Letter written by Octavius Hadfield to sister Octavia May 10, 1865
May 10, 1865.
To sister Octavia.
Last mail I presume took the horrid account of the murder of poor Volkner. The Bishop of Waiapu (Kate's uncle) was threatened, and has left his district. I am a good deal annoyed with the proceedings of many of our missionaries. There were two or three instances in which they betrayed the interest of the natives and cringed to Gov. Browne: these things were not unnoticed by these observant people. The whole body suffers. The London C.M.S. Committee begin now to believe in me. I have not much strength for work left, but I should be sorry to be frightened away. As to the war there is no sign of an end. The Govt, is quite tired of it; the expense is so enormous, but the natives are by no means tired and they talk of a vigorous campaign in 1866. As I can do nothing I no longer trouble myself much about the war. If my advice had been followed what a different state of things there might have been.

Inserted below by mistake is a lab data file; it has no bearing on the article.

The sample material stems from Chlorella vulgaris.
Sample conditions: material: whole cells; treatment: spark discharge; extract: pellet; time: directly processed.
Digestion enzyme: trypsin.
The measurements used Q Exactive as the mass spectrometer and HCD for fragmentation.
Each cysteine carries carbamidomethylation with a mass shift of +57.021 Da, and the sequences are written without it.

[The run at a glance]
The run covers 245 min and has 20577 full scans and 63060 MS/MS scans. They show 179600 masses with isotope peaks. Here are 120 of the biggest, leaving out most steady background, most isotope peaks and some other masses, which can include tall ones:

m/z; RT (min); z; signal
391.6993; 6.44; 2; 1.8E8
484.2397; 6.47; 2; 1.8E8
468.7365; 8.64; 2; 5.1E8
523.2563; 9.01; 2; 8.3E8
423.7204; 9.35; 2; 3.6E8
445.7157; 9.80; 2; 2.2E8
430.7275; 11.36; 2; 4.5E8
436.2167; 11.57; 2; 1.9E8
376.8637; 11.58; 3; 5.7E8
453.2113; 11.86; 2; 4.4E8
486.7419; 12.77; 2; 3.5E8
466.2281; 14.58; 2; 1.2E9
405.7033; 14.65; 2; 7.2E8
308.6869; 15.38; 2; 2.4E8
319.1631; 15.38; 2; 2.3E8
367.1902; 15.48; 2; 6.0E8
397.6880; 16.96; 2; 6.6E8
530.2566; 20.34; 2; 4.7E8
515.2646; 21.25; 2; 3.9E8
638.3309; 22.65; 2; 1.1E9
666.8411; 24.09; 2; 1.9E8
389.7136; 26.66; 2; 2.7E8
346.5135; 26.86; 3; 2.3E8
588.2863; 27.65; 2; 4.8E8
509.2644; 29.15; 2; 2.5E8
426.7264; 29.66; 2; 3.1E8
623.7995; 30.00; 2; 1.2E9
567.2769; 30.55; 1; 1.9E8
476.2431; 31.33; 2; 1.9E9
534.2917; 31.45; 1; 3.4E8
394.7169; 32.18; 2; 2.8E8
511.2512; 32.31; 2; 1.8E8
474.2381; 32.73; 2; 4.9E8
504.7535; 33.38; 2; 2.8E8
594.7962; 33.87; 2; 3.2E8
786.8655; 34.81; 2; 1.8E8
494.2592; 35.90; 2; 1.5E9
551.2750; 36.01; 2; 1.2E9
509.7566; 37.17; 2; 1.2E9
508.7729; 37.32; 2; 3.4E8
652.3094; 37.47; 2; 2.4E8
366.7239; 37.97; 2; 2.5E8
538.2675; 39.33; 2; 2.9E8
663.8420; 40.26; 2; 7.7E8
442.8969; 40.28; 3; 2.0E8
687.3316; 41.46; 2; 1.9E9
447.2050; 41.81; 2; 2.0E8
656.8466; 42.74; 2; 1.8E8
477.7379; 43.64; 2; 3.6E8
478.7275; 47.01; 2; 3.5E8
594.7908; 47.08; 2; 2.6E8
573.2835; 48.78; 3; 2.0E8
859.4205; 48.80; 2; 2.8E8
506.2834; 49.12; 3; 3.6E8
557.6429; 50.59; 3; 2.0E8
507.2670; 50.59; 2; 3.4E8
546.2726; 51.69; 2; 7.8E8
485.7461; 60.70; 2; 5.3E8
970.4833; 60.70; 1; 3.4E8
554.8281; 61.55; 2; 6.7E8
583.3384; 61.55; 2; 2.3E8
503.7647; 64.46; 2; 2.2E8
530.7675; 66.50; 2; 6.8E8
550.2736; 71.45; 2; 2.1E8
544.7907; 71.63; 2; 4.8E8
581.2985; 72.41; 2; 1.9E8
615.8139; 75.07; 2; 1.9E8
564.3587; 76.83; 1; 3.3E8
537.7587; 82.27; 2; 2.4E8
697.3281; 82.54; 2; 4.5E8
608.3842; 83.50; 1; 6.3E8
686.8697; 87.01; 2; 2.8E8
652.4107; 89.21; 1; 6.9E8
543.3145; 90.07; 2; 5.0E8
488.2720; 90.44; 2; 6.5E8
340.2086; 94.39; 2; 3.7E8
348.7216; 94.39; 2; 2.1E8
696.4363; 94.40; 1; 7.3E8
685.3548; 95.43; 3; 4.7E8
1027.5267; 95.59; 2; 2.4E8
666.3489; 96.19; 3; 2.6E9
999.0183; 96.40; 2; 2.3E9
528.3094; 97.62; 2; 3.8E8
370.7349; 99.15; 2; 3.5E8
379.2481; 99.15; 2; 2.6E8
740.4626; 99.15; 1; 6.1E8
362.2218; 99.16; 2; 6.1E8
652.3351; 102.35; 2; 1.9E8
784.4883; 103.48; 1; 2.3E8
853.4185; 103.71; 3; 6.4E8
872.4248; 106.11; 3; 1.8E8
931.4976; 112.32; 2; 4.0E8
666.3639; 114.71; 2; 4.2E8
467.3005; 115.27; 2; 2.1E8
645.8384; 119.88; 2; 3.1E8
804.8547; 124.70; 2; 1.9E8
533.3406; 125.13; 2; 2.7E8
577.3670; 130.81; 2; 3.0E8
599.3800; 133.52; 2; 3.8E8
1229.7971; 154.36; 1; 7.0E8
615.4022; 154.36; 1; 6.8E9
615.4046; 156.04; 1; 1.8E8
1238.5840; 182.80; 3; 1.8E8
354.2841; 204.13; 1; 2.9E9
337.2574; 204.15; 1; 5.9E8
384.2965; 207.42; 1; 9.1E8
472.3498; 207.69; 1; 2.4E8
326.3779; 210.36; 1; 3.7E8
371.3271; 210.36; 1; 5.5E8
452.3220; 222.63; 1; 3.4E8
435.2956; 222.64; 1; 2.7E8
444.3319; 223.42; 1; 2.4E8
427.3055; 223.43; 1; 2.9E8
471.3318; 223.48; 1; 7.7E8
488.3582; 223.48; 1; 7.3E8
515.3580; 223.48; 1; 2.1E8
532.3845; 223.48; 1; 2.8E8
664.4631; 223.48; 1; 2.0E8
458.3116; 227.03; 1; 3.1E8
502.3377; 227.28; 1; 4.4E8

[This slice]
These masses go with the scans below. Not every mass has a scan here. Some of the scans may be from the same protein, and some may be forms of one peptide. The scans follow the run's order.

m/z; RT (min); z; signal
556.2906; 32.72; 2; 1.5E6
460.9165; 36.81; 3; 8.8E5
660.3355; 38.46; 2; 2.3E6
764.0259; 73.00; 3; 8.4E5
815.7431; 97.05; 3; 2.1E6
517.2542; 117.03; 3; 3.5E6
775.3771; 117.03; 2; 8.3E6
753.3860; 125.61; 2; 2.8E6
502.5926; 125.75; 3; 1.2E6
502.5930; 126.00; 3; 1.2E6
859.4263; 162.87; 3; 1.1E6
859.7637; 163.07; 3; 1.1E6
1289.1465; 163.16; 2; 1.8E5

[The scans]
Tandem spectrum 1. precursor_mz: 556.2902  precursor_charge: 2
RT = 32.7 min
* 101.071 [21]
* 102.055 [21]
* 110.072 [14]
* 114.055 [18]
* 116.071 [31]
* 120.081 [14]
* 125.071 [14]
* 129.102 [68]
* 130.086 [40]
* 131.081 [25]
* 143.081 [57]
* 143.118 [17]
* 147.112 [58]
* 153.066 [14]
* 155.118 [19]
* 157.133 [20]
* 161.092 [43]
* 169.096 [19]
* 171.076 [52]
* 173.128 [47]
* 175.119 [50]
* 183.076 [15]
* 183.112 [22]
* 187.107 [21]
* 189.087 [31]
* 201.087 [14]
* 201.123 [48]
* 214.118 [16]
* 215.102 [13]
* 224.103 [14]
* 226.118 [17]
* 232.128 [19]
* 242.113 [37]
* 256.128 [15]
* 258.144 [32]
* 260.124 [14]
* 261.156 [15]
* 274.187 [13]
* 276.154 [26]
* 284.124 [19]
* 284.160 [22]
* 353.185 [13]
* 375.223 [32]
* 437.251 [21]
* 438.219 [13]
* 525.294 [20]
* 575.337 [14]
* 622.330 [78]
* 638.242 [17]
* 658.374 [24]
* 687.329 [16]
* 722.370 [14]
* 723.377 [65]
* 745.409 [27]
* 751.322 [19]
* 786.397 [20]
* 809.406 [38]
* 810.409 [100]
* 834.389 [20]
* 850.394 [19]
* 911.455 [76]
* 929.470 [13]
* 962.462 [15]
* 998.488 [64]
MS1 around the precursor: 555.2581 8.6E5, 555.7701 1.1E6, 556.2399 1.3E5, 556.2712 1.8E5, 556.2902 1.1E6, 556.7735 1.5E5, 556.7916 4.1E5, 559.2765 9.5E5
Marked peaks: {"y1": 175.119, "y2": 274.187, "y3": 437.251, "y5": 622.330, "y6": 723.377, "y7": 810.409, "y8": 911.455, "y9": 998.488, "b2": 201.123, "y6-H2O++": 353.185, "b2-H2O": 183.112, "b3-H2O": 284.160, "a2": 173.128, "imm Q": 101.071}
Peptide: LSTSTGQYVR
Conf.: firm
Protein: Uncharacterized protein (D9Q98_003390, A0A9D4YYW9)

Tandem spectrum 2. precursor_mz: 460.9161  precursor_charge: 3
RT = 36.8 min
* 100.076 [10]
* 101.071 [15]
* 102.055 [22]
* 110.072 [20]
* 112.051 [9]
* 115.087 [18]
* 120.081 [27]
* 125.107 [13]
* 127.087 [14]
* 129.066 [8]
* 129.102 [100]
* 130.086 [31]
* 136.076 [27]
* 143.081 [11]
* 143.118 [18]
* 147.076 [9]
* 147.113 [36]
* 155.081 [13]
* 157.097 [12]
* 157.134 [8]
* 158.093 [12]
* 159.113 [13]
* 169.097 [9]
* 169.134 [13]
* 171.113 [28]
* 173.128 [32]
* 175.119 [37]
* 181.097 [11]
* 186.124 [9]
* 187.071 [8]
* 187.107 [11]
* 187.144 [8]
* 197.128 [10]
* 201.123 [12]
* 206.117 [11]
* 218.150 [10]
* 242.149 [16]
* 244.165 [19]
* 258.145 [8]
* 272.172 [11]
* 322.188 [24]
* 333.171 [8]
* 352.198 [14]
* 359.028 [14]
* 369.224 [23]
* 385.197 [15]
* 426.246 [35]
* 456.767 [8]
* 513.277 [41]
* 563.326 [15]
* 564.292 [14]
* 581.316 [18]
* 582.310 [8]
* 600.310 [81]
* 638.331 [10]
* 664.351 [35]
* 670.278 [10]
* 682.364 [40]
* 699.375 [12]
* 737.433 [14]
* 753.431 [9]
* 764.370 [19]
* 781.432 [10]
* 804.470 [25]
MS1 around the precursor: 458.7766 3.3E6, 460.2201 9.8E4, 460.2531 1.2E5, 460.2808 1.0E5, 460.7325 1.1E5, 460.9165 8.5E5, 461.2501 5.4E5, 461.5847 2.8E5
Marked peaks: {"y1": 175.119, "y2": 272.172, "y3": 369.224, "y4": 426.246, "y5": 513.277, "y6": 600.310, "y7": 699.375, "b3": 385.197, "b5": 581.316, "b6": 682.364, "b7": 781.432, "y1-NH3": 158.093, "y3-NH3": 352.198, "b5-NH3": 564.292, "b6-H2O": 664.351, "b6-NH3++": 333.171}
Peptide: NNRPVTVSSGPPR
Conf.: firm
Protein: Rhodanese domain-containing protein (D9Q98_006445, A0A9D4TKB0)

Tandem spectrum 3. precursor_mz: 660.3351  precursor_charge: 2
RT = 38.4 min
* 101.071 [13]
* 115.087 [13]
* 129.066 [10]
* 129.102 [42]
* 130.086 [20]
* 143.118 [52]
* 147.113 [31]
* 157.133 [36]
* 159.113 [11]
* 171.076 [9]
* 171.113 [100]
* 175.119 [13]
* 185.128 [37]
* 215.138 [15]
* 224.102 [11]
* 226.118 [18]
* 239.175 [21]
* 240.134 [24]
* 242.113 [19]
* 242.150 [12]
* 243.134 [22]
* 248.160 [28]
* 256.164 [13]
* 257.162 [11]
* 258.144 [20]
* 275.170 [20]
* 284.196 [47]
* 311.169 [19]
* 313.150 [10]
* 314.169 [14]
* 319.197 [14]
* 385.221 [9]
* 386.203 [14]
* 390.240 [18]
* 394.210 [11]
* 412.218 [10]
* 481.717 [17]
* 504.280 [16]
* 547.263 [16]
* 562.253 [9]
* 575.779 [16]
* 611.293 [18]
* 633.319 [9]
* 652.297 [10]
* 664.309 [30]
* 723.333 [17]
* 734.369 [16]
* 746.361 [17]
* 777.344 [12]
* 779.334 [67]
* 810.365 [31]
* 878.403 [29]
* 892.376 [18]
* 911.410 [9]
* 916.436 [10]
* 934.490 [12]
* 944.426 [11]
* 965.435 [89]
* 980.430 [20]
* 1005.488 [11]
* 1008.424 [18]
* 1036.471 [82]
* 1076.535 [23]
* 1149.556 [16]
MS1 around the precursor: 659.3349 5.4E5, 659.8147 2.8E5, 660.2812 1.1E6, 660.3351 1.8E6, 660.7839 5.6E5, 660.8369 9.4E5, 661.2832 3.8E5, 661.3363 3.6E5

I was in Wellington a fortnight ago and had an opportunity of seeing the Bishop of N.Z. and Mrs. Selwyn, Sir W. Martin and Lady M. and others from Auckland. They seemed pleased to meet me, and were very anxious that I should go on with them to the Synod at Christchurch, but I neither felt well enough nor could I comfortably leave this. There was some important business and they were anxious for my aid as I am supposed to be available to say the hard disagreeable things that have to be said.